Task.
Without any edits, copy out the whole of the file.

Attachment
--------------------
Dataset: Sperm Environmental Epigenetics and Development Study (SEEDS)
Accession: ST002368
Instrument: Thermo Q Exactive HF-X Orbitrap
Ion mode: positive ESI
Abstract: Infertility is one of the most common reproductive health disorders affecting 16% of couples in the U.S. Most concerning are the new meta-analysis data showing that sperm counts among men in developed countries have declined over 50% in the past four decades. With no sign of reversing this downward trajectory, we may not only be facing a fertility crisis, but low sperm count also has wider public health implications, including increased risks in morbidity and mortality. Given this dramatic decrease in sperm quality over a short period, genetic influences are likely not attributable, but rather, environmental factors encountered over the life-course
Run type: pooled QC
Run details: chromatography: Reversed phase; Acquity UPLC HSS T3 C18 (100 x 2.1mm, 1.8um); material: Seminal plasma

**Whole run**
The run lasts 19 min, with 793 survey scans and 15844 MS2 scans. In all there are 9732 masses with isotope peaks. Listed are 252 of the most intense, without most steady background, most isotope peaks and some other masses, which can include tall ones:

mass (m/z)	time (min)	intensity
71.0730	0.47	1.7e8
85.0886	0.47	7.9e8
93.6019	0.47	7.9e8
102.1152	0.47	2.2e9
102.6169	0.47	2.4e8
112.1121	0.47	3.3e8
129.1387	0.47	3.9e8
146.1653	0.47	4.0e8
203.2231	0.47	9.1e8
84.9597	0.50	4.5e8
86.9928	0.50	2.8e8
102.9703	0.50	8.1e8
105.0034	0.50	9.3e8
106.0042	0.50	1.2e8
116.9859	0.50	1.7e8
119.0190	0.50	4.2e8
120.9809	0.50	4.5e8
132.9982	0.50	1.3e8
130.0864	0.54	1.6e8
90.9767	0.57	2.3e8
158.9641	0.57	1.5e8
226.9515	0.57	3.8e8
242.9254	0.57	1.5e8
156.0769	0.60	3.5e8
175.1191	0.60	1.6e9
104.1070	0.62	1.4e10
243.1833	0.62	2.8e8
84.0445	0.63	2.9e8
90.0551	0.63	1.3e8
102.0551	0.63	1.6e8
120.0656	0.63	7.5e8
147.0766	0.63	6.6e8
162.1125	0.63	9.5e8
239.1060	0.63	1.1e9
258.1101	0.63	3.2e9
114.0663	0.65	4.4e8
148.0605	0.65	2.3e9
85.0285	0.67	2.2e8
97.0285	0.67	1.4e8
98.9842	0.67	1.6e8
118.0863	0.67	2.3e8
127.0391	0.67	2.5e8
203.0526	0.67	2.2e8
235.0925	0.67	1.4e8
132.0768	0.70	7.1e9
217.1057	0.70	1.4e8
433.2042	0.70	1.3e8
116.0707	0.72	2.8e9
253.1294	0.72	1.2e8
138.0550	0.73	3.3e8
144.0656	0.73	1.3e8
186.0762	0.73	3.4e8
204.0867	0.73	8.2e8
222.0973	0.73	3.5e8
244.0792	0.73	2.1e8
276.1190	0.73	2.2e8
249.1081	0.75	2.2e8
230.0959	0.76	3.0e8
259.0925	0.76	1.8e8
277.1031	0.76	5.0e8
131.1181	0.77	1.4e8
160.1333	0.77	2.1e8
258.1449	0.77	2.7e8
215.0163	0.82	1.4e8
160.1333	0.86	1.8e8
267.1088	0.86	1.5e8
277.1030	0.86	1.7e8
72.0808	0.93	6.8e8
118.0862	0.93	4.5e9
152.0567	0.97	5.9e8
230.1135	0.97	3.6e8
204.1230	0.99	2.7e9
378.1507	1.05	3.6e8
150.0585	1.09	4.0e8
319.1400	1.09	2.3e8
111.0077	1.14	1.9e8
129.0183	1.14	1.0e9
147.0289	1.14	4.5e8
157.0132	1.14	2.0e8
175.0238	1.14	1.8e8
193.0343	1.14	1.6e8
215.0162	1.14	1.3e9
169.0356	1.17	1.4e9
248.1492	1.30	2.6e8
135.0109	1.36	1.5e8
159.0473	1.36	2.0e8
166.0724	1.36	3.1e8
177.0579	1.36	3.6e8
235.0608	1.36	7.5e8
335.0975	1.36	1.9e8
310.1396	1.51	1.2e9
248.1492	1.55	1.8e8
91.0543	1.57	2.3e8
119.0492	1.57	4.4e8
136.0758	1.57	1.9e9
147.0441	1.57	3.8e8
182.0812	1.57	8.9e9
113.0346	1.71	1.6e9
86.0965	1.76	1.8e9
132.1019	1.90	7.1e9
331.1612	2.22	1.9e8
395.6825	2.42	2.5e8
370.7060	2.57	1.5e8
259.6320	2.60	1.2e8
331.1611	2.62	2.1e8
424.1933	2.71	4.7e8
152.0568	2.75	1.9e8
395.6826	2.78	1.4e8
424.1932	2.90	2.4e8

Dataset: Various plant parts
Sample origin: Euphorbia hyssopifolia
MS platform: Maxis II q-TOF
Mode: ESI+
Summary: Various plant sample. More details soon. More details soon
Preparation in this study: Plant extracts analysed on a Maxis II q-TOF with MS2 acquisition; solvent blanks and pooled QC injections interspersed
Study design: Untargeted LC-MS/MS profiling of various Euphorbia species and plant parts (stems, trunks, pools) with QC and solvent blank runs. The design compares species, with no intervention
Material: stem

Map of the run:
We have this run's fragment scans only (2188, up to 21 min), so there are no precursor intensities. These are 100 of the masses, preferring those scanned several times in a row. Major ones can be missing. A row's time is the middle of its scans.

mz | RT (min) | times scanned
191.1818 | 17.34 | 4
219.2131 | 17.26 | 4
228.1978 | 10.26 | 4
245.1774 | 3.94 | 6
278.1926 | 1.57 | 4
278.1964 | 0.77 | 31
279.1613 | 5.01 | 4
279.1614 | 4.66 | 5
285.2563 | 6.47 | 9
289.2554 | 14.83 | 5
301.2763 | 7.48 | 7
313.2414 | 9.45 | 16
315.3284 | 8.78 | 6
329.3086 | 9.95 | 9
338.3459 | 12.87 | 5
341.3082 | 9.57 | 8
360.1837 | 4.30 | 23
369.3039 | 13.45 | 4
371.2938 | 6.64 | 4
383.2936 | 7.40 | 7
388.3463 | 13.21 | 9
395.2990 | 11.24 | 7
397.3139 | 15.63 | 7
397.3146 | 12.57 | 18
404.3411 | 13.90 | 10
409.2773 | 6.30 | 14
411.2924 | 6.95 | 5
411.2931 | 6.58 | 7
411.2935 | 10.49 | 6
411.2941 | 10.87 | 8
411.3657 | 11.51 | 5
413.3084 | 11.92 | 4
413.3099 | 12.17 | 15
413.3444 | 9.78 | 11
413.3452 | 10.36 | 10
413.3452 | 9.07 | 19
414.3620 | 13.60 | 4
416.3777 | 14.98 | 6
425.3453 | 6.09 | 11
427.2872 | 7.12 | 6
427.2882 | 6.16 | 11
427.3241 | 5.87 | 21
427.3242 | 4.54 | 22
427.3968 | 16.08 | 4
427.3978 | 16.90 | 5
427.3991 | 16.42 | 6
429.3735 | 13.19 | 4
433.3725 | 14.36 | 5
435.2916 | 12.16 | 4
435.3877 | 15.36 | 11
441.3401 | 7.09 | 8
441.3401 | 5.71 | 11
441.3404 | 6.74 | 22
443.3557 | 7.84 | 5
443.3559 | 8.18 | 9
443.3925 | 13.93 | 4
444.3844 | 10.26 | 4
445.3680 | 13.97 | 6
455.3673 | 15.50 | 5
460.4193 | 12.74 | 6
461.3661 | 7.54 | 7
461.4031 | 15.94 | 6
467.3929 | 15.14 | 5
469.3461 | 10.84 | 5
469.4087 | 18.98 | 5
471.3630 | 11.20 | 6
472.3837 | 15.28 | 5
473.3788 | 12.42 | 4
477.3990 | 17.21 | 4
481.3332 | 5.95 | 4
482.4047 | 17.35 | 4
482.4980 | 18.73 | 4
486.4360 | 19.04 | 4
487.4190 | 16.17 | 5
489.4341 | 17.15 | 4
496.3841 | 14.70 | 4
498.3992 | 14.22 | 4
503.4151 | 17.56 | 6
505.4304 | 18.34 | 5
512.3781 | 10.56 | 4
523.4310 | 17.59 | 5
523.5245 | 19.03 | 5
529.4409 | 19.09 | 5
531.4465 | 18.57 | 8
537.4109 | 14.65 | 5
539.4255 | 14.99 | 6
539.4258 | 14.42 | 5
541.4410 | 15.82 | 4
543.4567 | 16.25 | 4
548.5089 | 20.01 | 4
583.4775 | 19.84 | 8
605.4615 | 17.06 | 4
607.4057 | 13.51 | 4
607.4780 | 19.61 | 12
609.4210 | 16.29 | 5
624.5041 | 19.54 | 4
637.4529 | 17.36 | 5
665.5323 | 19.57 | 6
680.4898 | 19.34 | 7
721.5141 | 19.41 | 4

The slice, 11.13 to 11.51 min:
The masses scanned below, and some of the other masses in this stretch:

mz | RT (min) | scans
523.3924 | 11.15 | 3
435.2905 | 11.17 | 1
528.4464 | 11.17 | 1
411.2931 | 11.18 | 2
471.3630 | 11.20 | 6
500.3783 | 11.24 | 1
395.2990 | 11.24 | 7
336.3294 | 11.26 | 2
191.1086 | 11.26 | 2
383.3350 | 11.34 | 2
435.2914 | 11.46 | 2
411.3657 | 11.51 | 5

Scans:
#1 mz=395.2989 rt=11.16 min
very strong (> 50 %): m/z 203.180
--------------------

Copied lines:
Dataset: Sperm Environmental Epigenetics and Development Study (SEEDS)
Accession: ST002368
Instrument: Thermo Q Exactive HF-X Orbitrap
Ion mode: positive ESI
Abstract: Infertility is one of the most common reproductive health disorders affecting 16% of couples in the U.S. Most concerning are the new meta-analysis data showing that sperm counts among men in developed countries have declined over 50% in the past four decades. With no sign of reversing this downward trajectory, we may not only be facing a fertility crisis, but low sperm count also has wider public health implications, including increased risks in morbidity and mortality. Given this dramatic decrease in sperm quality over a short period, genetic influences are likely not attributable, but rather, environmental factors encountered over the life-course
Run type: pooled QC
Run details: chromatography: Reversed phase; Acquity UPLC HSS T3 C18 (100 x 2.1mm, 1.8um); material: Seminal plasma

**Whole run**
The run lasts 19 min, with 793 survey scans and 15844 MS2 scans. In all there are 9732 masses with isotope peaks. Listed are 252 of the most intense, without most steady background, most isotope peaks and some other masses, which can include tall ones:

mass (m/z)	time (min)	intensity
71.0730	0.47	1.7e8
85.0886	0.47	7.9e8
93.6019	0.47	7.9e8
102.1152	0.47	2.2e9
102.6169	0.47	2.4e8
112.1121	0.47	3.3e8
129.1387	0.47	3.9e8
146.1653	0.47	4.0e8
203.2231	0.47	9.1e8
84.9597	0.50	4.5e8
86.9928	0.50	2.8e8
102.9703	0.50	8.1e8
105.0034	0.50	9.3e8
106.0042	0.50	1.2e8
116.9859	0.50	1.7e8
119.0190	0.50	4.2e8
120.9809	0.50	4.5e8
132.9982	0.50	1.3e8
130.0864	0.54	1.6e8
90.9767	0.57	2.3e8
158.9641	0.57	1.5e8
226.9515	0.57	3.8e8
242.9254	0.57	1.5e8
156.0769	0.60	3.5e8
175.1191	0.60	1.6e9
104.1070	0.62	1.4e10
243.1833	0.62	2.8e8
84.0445	0.63	2.9e8
90.0551	0.63	1.3e8
102.0551	0.63	1.6e8
120.0656	0.63	7.5e8
147.0766	0.63	6.6e8
162.1125	0.63	9.5e8
239.1060	0.63	1.1e9
258.1101	0.63	3.2e9
114.0663	0.65	4.4e8
148.0605	0.65	2.3e9
85.0285	0.67	2.2e8
97.0285	0.67	1.4e8
98.9842	0.67	1.6e8
118.0863	0.67	2.3e8
127.0391	0.67	2.5e8
203.0526	0.67	2.2e8
235.0925	0.67	1.4e8
132.0768	0.70	7.1e9
217.1057	0.70	1.4e8
433.2042	0.70	1.3e8
116.0707	0.72	2.8e9
253.1294	0.72	1.2e8
138.0550	0.73	3.3e8
144.0656	0.73	1.3e8
186.0762	0.73	3.4e8
204.0867	0.73	8.2e8
222.0973	0.73	3.5e8
244.0792	0.73	2.1e8
276.1190	0.73	2.2e8
249.1081	0.75	2.2e8
230.0959	0.76	3.0e8
259.0925	0.76	1.8e8
277.1031	0.76	5.0e8
131.1181	0.77	1.4e8
160.1333	0.77	2.1e8
258.1449	0.77	2.7e8
215.0163	0.82	1.4e8
160.1333	0.86	1.8e8
267.1088	0.86	1.5e8
277.1030	0.86	1.7e8
72.0808	0.93	6.8e8
118.0862	0.93	4.5e9
152.0567	0.97	5.9e8
230.1135	0.97	3.6e8
204.1230	0.99	2.7e9
378.1507	1.05	3.6e8
150.0585	1.09	4.0e8
319.1400	1.09	2.3e8
111.0077	1.14	1.9e8
129.0183	1.14	1.0e9
147.0289	1.14	4.5e8
157.0132	1.14	2.0e8
175.0238	1.14	1.8e8
193.0343	1.14	1.6e8
215.0162	1.14	1.3e9
169.0356	1.17	1.4e9
248.1492	1.30	2.6e8
135.0109	1.36	1.5e8
159.0473	1.36	2.0e8
166.0724	1.36	3.1e8
177.0579	1.36	3.6e8
235.0608	1.36	7.5e8
335.0975	1.36	1.9e8
310.1396	1.51	1.2e9
248.1492	1.55	1.8e8
91.0543	1.57	2.3e8
119.0492	1.57	4.4e8
136.0758	1.57	1.9e9
147.0441	1.57	3.8e8
182.0812	1.57	8.9e9
113.0346	1.71	1.6e9
86.0965	1.76	1.8e9
132.1019	1.90	7.1e9
331.1612	2.22	1.9e8
395.6825	2.42	2.5e8
370.7060	2.57	1.5e8
259.6320	2.60	1.2e8
331.1611	2.62	2.1e8
424.1933	2.71	4.7e8
152.0568	2.75	1.9e8
395.6826	2.78	1.4e8
424.1932	2.90	2.4e8

Dataset: Various plant parts
Sample origin: Euphorbia hyssopifolia
MS platform: Maxis II q-TOF
Mode: ESI+
Summary: Various plant sample. More details soon. More details soon
Preparation in this study: Plant extracts analysed on a Maxis II q-TOF with MS2 acquisition; solvent blanks and pooled QC injections interspersed
Study design: Untargeted LC-MS/MS profiling of various Euphorbia species and plant parts (stems, trunks, pools) with QC and solvent blank runs. The design compares species, with no intervention
Material: stem

Map of the run:
We have this run's fragment scans only (2188, up to 21 min), so there are no precursor intensities. These are 100 of the masses, preferring those scanned several times in a row. Major ones can be missing. A row's time is the middle of its scans.

mz | RT (min) | times scanned
191.1818 | 17.34 | 4
219.2131 | 17.26 | 4
228.1978 | 10.26 | 4
245.1774 | 3.94 | 6
278.1926 | 1.57 | 4
278.1964 | 0.77 | 31
279.1613 | 5.01 | 4
279.1614 | 4.66 | 5
285.2563 | 6.47 | 9
289.2554 | 14.83 | 5
301.2763 | 7.48 | 7
313.2414 | 9.45 | 16
315.3284 | 8.78 | 6
329.3086 | 9.95 | 9
338.3459 | 12.87 | 5
341.3082 | 9.57 | 8
360.1837 | 4.30 | 23
369.3039 | 13.45 | 4
371.2938 | 6.64 | 4
383.2936 | 7.40 | 7
388.3463 | 13.21 | 9
395.2990 | 11.24 | 7
397.3139 | 15.63 | 7
397.3146 | 12.57 | 18
404.3411 | 13.90 | 10
409.2773 | 6.30 | 14
411.2924 | 6.95 | 5
411.2931 | 6.58 | 7
411.2935 | 10.49 | 6
411.2941 | 10.87 | 8
411.3657 | 11.51 | 5
413.3084 | 11.92 | 4
413.3099 | 12.17 | 15
413.3444 | 9.78 | 11
413.3452 | 10.36 | 10
413.3452 | 9.07 | 19
414.3620 | 13.60 | 4
416.3777 | 14.98 | 6
425.3453 | 6.09 | 11
427.2872 | 7.12 | 6
427.2882 | 6.16 | 11
427.3241 | 5.87 | 21
427.3242 | 4.54 | 22
427.3968 | 16.08 | 4
427.3978 | 16.90 | 5
427.3991 | 16.42 | 6
429.3735 | 13.19 | 4
433.3725 | 14.36 | 5
435.2916 | 12.16 | 4
435.3877 | 15.36 | 11
441.3401 | 7.09 | 8
441.3401 | 5.71 | 11
441.3404 | 6.74 | 22
443.3557 | 7.84 | 5
443.3559 | 8.18 | 9
443.3925 | 13.93 | 4
444.3844 | 10.26 | 4
445.3680 | 13.97 | 6
455.3673 | 15.50 | 5
460.4193 | 12.74 | 6
461.3661 | 7.54 | 7
461.4031 | 15.94 | 6
467.3929 | 15.14 | 5
469.3461 | 10.84 | 5
469.4087 | 18.98 | 5
471.3630 | 11.20 | 6
472.3837 | 15.28 | 5
473.3788 | 12.42 | 4
477.3990 | 17.21 | 4
481.3332 | 5.95 | 4
482.4047 | 17.35 | 4
482.4980 | 18.73 | 4
486.4360 | 19.04 | 4
487.4190 | 16.17 | 5
489.4341 | 17.15 | 4
496.3841 | 14.70 | 4
498.3992 | 14.22 | 4
503.4151 | 17.56 | 6
505.4304 | 18.34 | 5
512.3781 | 10.56 | 4
523.4310 | 17.59 | 5
523.5245 | 19.03 | 5
529.4409 | 19.09 | 5
531.4465 | 18.57 | 8
537.4109 | 14.65 | 5
539.4255 | 14.99 | 6
539.4258 | 14.42 | 5
541.4410 | 15.82 | 4
543.4567 | 16.25 | 4
548.5089 | 20.01 | 4
583.4775 | 19.84 | 8
605.4615 | 17.06 | 4
607.4057 | 13.51 | 4
607.4780 | 19.61 | 12
609.4210 | 16.29 | 5
624.5041 | 19.54 | 4
637.4529 | 17.36 | 5
665.5323 | 19.57 | 6
680.4898 | 19.34 | 7
721.5141 | 19.41 | 4

The slice, 11.13 to 11.51 min:
The masses scanned below, and some of the other masses in this stretch:

mz | RT (min) | scans
523.3924 | 11.15 | 3
435.2905 | 11.17 | 1
528.4464 | 11.17 | 1
411.2931 | 11.18 | 2
471.3630 | 11.20 | 6
500.3783 | 11.24 | 1
395.2990 | 11.24 | 7
336.3294 | 11.26 | 2
191.1086 | 11.26 | 2
383.3350 | 11.34 | 2
435.2914 | 11.46 | 2
411.3657 | 11.51 | 5

Scans:
#1 mz=395.2989 rt=11.16 min
very strong (> 50 %): m/z 203.180